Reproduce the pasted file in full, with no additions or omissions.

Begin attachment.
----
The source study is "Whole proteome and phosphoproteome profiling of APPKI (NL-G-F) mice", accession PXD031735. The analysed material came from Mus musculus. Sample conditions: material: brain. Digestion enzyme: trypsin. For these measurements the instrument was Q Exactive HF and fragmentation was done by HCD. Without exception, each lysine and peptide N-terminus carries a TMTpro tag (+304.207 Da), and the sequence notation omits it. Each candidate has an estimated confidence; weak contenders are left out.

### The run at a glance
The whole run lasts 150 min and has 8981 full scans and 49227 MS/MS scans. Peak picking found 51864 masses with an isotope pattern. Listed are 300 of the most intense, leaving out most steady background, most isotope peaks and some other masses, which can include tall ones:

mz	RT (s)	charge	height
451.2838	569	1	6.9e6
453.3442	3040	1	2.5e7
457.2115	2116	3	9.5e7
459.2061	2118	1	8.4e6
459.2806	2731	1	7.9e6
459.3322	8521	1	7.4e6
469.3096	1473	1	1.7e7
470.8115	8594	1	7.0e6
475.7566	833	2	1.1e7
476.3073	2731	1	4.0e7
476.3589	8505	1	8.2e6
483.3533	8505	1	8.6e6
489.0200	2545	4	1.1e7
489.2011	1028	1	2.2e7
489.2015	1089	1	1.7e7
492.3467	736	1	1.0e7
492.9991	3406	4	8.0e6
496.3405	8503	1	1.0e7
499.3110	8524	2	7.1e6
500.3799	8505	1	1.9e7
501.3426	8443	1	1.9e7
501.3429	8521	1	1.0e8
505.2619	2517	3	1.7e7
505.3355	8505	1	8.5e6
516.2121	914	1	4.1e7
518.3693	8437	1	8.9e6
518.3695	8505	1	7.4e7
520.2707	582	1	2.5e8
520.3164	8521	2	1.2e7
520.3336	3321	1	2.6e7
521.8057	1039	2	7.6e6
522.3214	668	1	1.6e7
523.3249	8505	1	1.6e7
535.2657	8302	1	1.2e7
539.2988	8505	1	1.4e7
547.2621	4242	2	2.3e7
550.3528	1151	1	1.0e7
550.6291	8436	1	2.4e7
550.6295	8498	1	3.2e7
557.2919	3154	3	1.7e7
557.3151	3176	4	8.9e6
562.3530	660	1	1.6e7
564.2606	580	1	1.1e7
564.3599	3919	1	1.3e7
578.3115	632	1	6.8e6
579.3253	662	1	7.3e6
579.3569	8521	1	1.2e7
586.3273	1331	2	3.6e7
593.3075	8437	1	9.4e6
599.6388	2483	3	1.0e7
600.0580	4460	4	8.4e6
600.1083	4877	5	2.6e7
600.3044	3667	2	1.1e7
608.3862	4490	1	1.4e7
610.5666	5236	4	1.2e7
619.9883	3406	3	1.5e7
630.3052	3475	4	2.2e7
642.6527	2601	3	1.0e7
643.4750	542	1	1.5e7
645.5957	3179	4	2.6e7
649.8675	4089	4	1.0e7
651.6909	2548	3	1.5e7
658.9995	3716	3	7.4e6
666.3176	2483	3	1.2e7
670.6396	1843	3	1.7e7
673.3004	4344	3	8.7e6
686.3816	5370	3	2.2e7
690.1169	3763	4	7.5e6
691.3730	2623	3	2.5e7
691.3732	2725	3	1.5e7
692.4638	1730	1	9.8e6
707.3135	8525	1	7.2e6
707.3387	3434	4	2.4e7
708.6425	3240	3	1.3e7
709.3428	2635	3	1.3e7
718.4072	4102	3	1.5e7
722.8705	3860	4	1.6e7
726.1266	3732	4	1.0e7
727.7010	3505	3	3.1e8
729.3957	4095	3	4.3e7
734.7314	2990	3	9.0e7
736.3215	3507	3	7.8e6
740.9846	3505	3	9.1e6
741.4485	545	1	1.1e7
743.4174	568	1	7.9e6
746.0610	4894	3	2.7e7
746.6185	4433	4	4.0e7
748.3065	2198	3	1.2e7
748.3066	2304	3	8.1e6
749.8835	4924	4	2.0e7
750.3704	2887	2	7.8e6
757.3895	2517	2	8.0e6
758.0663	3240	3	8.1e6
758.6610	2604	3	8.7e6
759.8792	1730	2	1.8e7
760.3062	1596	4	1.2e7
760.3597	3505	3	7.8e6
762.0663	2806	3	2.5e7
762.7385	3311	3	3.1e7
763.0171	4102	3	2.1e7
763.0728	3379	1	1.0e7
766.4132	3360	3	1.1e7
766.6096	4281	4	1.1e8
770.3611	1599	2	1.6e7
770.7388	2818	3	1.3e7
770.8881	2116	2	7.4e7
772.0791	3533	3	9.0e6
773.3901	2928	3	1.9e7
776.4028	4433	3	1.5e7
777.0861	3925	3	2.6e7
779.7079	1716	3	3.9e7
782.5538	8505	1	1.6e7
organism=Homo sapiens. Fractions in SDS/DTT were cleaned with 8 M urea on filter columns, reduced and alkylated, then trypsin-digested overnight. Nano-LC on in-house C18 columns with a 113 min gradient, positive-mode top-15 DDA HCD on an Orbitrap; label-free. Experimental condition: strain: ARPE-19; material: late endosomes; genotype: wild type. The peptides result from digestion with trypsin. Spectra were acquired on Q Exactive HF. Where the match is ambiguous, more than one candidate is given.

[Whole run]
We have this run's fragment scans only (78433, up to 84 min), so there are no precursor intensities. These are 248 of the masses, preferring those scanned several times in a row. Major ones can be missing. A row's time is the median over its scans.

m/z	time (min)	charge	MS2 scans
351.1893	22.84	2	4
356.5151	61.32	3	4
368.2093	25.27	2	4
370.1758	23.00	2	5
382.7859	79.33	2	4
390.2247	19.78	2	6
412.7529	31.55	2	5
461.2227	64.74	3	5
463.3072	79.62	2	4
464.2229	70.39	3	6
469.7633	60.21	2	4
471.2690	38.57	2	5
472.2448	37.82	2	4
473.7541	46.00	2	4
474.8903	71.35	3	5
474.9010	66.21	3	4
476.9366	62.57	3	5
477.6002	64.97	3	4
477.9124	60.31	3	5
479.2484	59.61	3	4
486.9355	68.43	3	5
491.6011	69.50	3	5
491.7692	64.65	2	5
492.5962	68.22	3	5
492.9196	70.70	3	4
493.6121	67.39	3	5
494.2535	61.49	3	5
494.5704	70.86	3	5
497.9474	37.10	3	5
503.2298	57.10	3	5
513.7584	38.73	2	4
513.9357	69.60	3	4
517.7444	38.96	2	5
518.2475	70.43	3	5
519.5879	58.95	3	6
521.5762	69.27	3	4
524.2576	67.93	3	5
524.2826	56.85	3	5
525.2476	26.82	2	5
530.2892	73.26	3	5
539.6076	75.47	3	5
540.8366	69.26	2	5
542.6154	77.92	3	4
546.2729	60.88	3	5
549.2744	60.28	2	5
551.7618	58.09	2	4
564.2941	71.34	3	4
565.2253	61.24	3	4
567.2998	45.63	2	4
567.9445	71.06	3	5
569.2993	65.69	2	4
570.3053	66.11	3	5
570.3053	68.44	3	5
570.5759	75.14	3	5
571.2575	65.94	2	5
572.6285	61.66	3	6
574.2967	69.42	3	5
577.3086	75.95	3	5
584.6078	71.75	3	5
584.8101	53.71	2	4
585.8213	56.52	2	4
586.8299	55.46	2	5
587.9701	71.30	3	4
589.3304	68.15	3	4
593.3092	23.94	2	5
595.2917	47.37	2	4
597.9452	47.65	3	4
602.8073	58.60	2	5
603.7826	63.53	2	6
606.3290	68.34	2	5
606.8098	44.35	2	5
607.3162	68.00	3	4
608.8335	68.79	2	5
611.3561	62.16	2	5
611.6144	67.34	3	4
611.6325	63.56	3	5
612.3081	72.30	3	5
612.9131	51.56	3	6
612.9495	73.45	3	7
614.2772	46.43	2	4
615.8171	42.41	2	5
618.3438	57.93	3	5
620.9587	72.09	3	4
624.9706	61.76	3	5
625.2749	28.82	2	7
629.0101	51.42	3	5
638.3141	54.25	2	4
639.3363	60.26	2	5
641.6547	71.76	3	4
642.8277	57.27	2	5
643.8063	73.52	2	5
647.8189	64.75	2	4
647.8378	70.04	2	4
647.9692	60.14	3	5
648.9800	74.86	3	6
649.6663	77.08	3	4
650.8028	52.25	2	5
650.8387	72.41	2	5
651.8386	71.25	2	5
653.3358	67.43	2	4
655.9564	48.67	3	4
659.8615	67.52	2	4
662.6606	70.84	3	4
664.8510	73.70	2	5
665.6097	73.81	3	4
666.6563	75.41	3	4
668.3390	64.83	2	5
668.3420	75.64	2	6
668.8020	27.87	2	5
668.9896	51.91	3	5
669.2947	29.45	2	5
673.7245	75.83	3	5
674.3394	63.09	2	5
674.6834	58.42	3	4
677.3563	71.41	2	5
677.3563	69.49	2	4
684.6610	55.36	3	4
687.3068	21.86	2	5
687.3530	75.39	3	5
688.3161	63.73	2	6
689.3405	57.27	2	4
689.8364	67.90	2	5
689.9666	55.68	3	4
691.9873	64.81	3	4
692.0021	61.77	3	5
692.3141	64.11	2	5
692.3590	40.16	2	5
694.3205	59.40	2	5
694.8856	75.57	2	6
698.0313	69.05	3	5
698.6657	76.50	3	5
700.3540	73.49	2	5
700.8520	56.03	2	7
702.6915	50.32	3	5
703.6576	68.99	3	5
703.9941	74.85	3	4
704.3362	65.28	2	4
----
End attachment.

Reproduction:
The source study is "Whole proteome and phosphoproteome profiling of APPKI (NL-G-F) mice", accession PXD031735. The analysed material came from Mus musculus. Sample conditions: material: brain. Digestion enzyme: trypsin. For these measurements the instrument was Q Exactive HF and fragmentation was done by HCD. Without exception, each lysine and peptide N-terminus carries a TMTpro tag (+304.207 Da), and the sequence notation omits it. Each candidate has an estimated confidence; weak contenders are left out.

### The run at a glance
The whole run lasts 150 min and has 8981 full scans and 49227 MS/MS scans. Peak picking found 51864 masses with an isotope pattern. Listed are 300 of the most intense, leaving out most steady background, most isotope peaks and some other masses, which can include tall ones:

mz	RT (s)	charge	height
451.2838	569	1	6.9e6
453.3442	3040	1	2.5e7
457.2115	2116	3	9.5e7
459.2061	2118	1	8.4e6
459.2806	2731	1	7.9e6
459.3322	8521	1	7.4e6
469.3096	1473	1	1.7e7
470.8115	8594	1	7.0e6
475.7566	833	2	1.1e7
476.3073	2731	1	4.0e7
476.3589	8505	1	8.2e6
483.3533	8505	1	8.6e6
489.0200	2545	4	1.1e7
489.2011	1028	1	2.2e7
489.2015	1089	1	1.7e7
492.3467	736	1	1.0e7
492.9991	3406	4	8.0e6
496.3405	8503	1	1.0e7
499.3110	8524	2	7.1e6
500.3799	8505	1	1.9e7
501.3426	8443	1	1.9e7
501.3429	8521	1	1.0e8
505.2619	2517	3	1.7e7
505.3355	8505	1	8.5e6
516.2121	914	1	4.1e7
518.3693	8437	1	8.9e6
518.3695	8505	1	7.4e7
520.2707	582	1	2.5e8
520.3164	8521	2	1.2e7
520.3336	3321	1	2.6e7
521.8057	1039	2	7.6e6
522.3214	668	1	1.6e7
523.3249	8505	1	1.6e7
535.2657	8302	1	1.2e7
539.2988	8505	1	1.4e7
547.2621	4242	2	2.3e7
550.3528	1151	1	1.0e7
550.6291	8436	1	2.4e7
550.6295	8498	1	3.2e7
557.2919	3154	3	1.7e7
557.3151	3176	4	8.9e6
562.3530	660	1	1.6e7
564.2606	580	1	1.1e7
564.3599	3919	1	1.3e7
578.3115	632	1	6.8e6
579.3253	662	1	7.3e6
579.3569	8521	1	1.2e7
586.3273	1331	2	3.6e7
593.3075	8437	1	9.4e6
599.6388	2483	3	1.0e7
600.0580	4460	4	8.4e6
600.1083	4877	5	2.6e7
600.3044	3667	2	1.1e7
608.3862	4490	1	1.4e7
610.5666	5236	4	1.2e7
619.9883	3406	3	1.5e7
630.3052	3475	4	2.2e7
642.6527	2601	3	1.0e7
643.4750	542	1	1.5e7
645.5957	3179	4	2.6e7
649.8675	4089	4	1.0e7
651.6909	2548	3	1.5e7
658.9995	3716	3	7.4e6
666.3176	2483	3	1.2e7
670.6396	1843	3	1.7e7
673.3004	4344	3	8.7e6
686.3816	5370	3	2.2e7
690.1169	3763	4	7.5e6
691.3730	2623	3	2.5e7
691.3732	2725	3	1.5e7
692.4638	1730	1	9.8e6
707.3135	8525	1	7.2e6
707.3387	3434	4	2.4e7
708.6425	3240	3	1.3e7
709.3428	2635	3	1.3e7
718.4072	4102	3	1.5e7
722.8705	3860	4	1.6e7
726.1266	3732	4	1.0e7
727.7010	3505	3	3.1e8
729.3957	4095	3	4.3e7
734.7314	2990	3	9.0e7
736.3215	3507	3	7.8e6
740.9846	3505	3	9.1e6
741.4485	545	1	1.1e7
743.4174	568	1	7.9e6
746.0610	4894	3	2.7e7
746.6185	4433	4	4.0e7
748.3065	2198	3	1.2e7
748.3066	2304	3	8.1e6
749.8835	4924	4	2.0e7
750.3704	2887	2	7.8e6
757.3895	2517	2	8.0e6
758.0663	3240	3	8.1e6
758.6610	2604	3	8.7e6
759.8792	1730	2	1.8e7
760.3062	1596	4	1.2e7
760.3597	3505	3	7.8e6
762.0663	2806	3	2.5e7
762.7385	3311	3	3.1e7
763.0171	4102	3	2.1e7
763.0728	3379	1	1.0e7
766.4132	3360	3	1.1e7
766.6096	4281	4	1.1e8
770.3611	1599	2	1.6e7
770.7388	2818	3	1.3e7
770.8881	2116	2	7.4e7
772.0791	3533	3	9.0e6
773.3901	2928	3	1.9e7
776.4028	4433	3	1.5e7
777.0861	3925	3	2.6e7
779.7079	1716	3	3.9e7
782.5538	8505	1	1.6e7
organism=Homo sapiens. Fractions in SDS/DTT were cleaned with 8 M urea on filter columns, reduced and alkylated, then trypsin-digested overnight. Nano-LC on in-house C18 columns with a 113 min gradient, positive-mode top-15 DDA HCD on an Orbitrap; label-free. Experimental condition: strain: ARPE-19; material: late endosomes; genotype: wild type. The peptides result from digestion with trypsin. Spectra were acquired on Q Exactive HF. Where the match is ambiguous, more than one candidate is given.

[Whole run]
We have this run's fragment scans only (78433, up to 84 min), so there are no precursor intensities. These are 248 of the masses, preferring those scanned several times in a row. Major ones can be missing. A row's time is the median over its scans.

m/z	time (min)	charge	MS2 scans
351.1893	22.84	2	4
356.5151	61.32	3	4
368.2093	25.27	2	4
370.1758	23.00	2	5
382.7859	79.33	2	4
390.2247	19.78	2	6
412.7529	31.55	2	5
461.2227	64.74	3	5
463.3072	79.62	2	4
464.2229	70.39	3	6
469.7633	60.21	2	4
471.2690	38.57	2	5
472.2448	37.82	2	4
473.7541	46.00	2	4
474.8903	71.35	3	5
474.9010	66.21	3	4
476.9366	62.57	3	5
477.6002	64.97	3	4
477.9124	60.31	3	5
479.2484	59.61	3	4
486.9355	68.43	3	5
491.6011	69.50	3	5
491.7692	64.65	2	5
492.5962	68.22	3	5
492.9196	70.70	3	4
493.6121	67.39	3	5
494.2535	61.49	3	5
494.5704	70.86	3	5
497.9474	37.10	3	5
503.2298	57.10	3	5
513.7584	38.73	2	4
513.9357	69.60	3	4
517.7444	38.96	2	5
518.2475	70.43	3	5
519.5879	58.95	3	6
521.5762	69.27	3	4
524.2576	67.93	3	5
524.2826	56.85	3	5
525.2476	26.82	2	5
530.2892	73.26	3	5
539.6076	75.47	3	5
540.8366	69.26	2	5
542.6154	77.92	3	4
546.2729	60.88	3	5
549.2744	60.28	2	5
551.7618	58.09	2	4
564.2941	71.34	3	4
565.2253	61.24	3	4
567.2998	45.63	2	4
567.9445	71.06	3	5
569.2993	65.69	2	4
570.3053	66.11	3	5
570.3053	68.44	3	5
570.5759	75.14	3	5
571.2575	65.94	2	5
572.6285	61.66	3	6
574.2967	69.42	3	5
577.3086	75.95	3	5
584.6078	71.75	3	5
584.8101	53.71	2	4
585.8213	56.52	2	4
586.8299	55.46	2	5
587.9701	71.30	3	4
589.3304	68.15	3	4
593.3092	23.94	2	5
595.2917	47.37	2	4
597.9452	47.65	3	4
602.8073	58.60	2	5
603.7826	63.53	2	6
606.3290	68.34	2	5
606.8098	44.35	2	5
607.3162	68.00	3	4
608.8335	68.79	2	5
611.3561	62.16	2	5
611.6144	67.34	3	4
611.6325	63.56	3	5
612.3081	72.30	3	5
612.9131	51.56	3	6
612.9495	73.45	3	7
614.2772	46.43	2	4
615.8171	42.41	2	5
618.3438	57.93	3	5
620.9587	72.09	3	4
624.9706	61.76	3	5
625.2749	28.82	2	7
629.0101	51.42	3	5
638.3141	54.25	2	4
639.3363	60.26	2	5
641.6547	71.76	3	4
642.8277	57.27	2	5
643.8063	73.52	2	5
647.8189	64.75	2	4
647.8378	70.04	2	4
647.9692	60.14	3	5
648.9800	74.86	3	6
649.6663	77.08	3	4
650.8028	52.25	2	5
650.8387	72.41	2	5
651.8386	71.25	2	5
653.3358	67.43	2	4
655.9564	48.67	3	4
659.8615	67.52	2	4
662.6606	70.84	3	4
664.8510	73.70	2	5
665.6097	73.81	3	4
666.6563	75.41	3	4
668.3390	64.83	2	5
668.3420	75.64	2	6
668.8020	27.87	2	5
668.9896	51.91	3	5
669.2947	29.45	2	5
673.7245	75.83	3	5
674.3394	63.09	2	5
674.6834	58.42	3	4
677.3563	71.41	2	5
677.3563	69.49	2	4
684.6610	55.36	3	4
687.3068	21.86	2	5
687.3530	75.39	3	5
688.3161	63.73	2	6
689.3405	57.27	2	4
689.8364	67.90	2	5
689.9666	55.68	3	4
691.9873	64.81	3	4
692.0021	61.77	3	5
692.3141	64.11	2	5
692.3590	40.16	2	5
694.3205	59.40	2	5
694.8856	75.57	2	6
698.0313	69.05	3	5
698.6657	76.50	3	5
700.3540	73.49	2	5
700.8520	56.03	2	7
702.6915	50.32	3	5
703.6576	68.99	3	5
703.9941	74.85	3	4
704.3362	65.28	2	4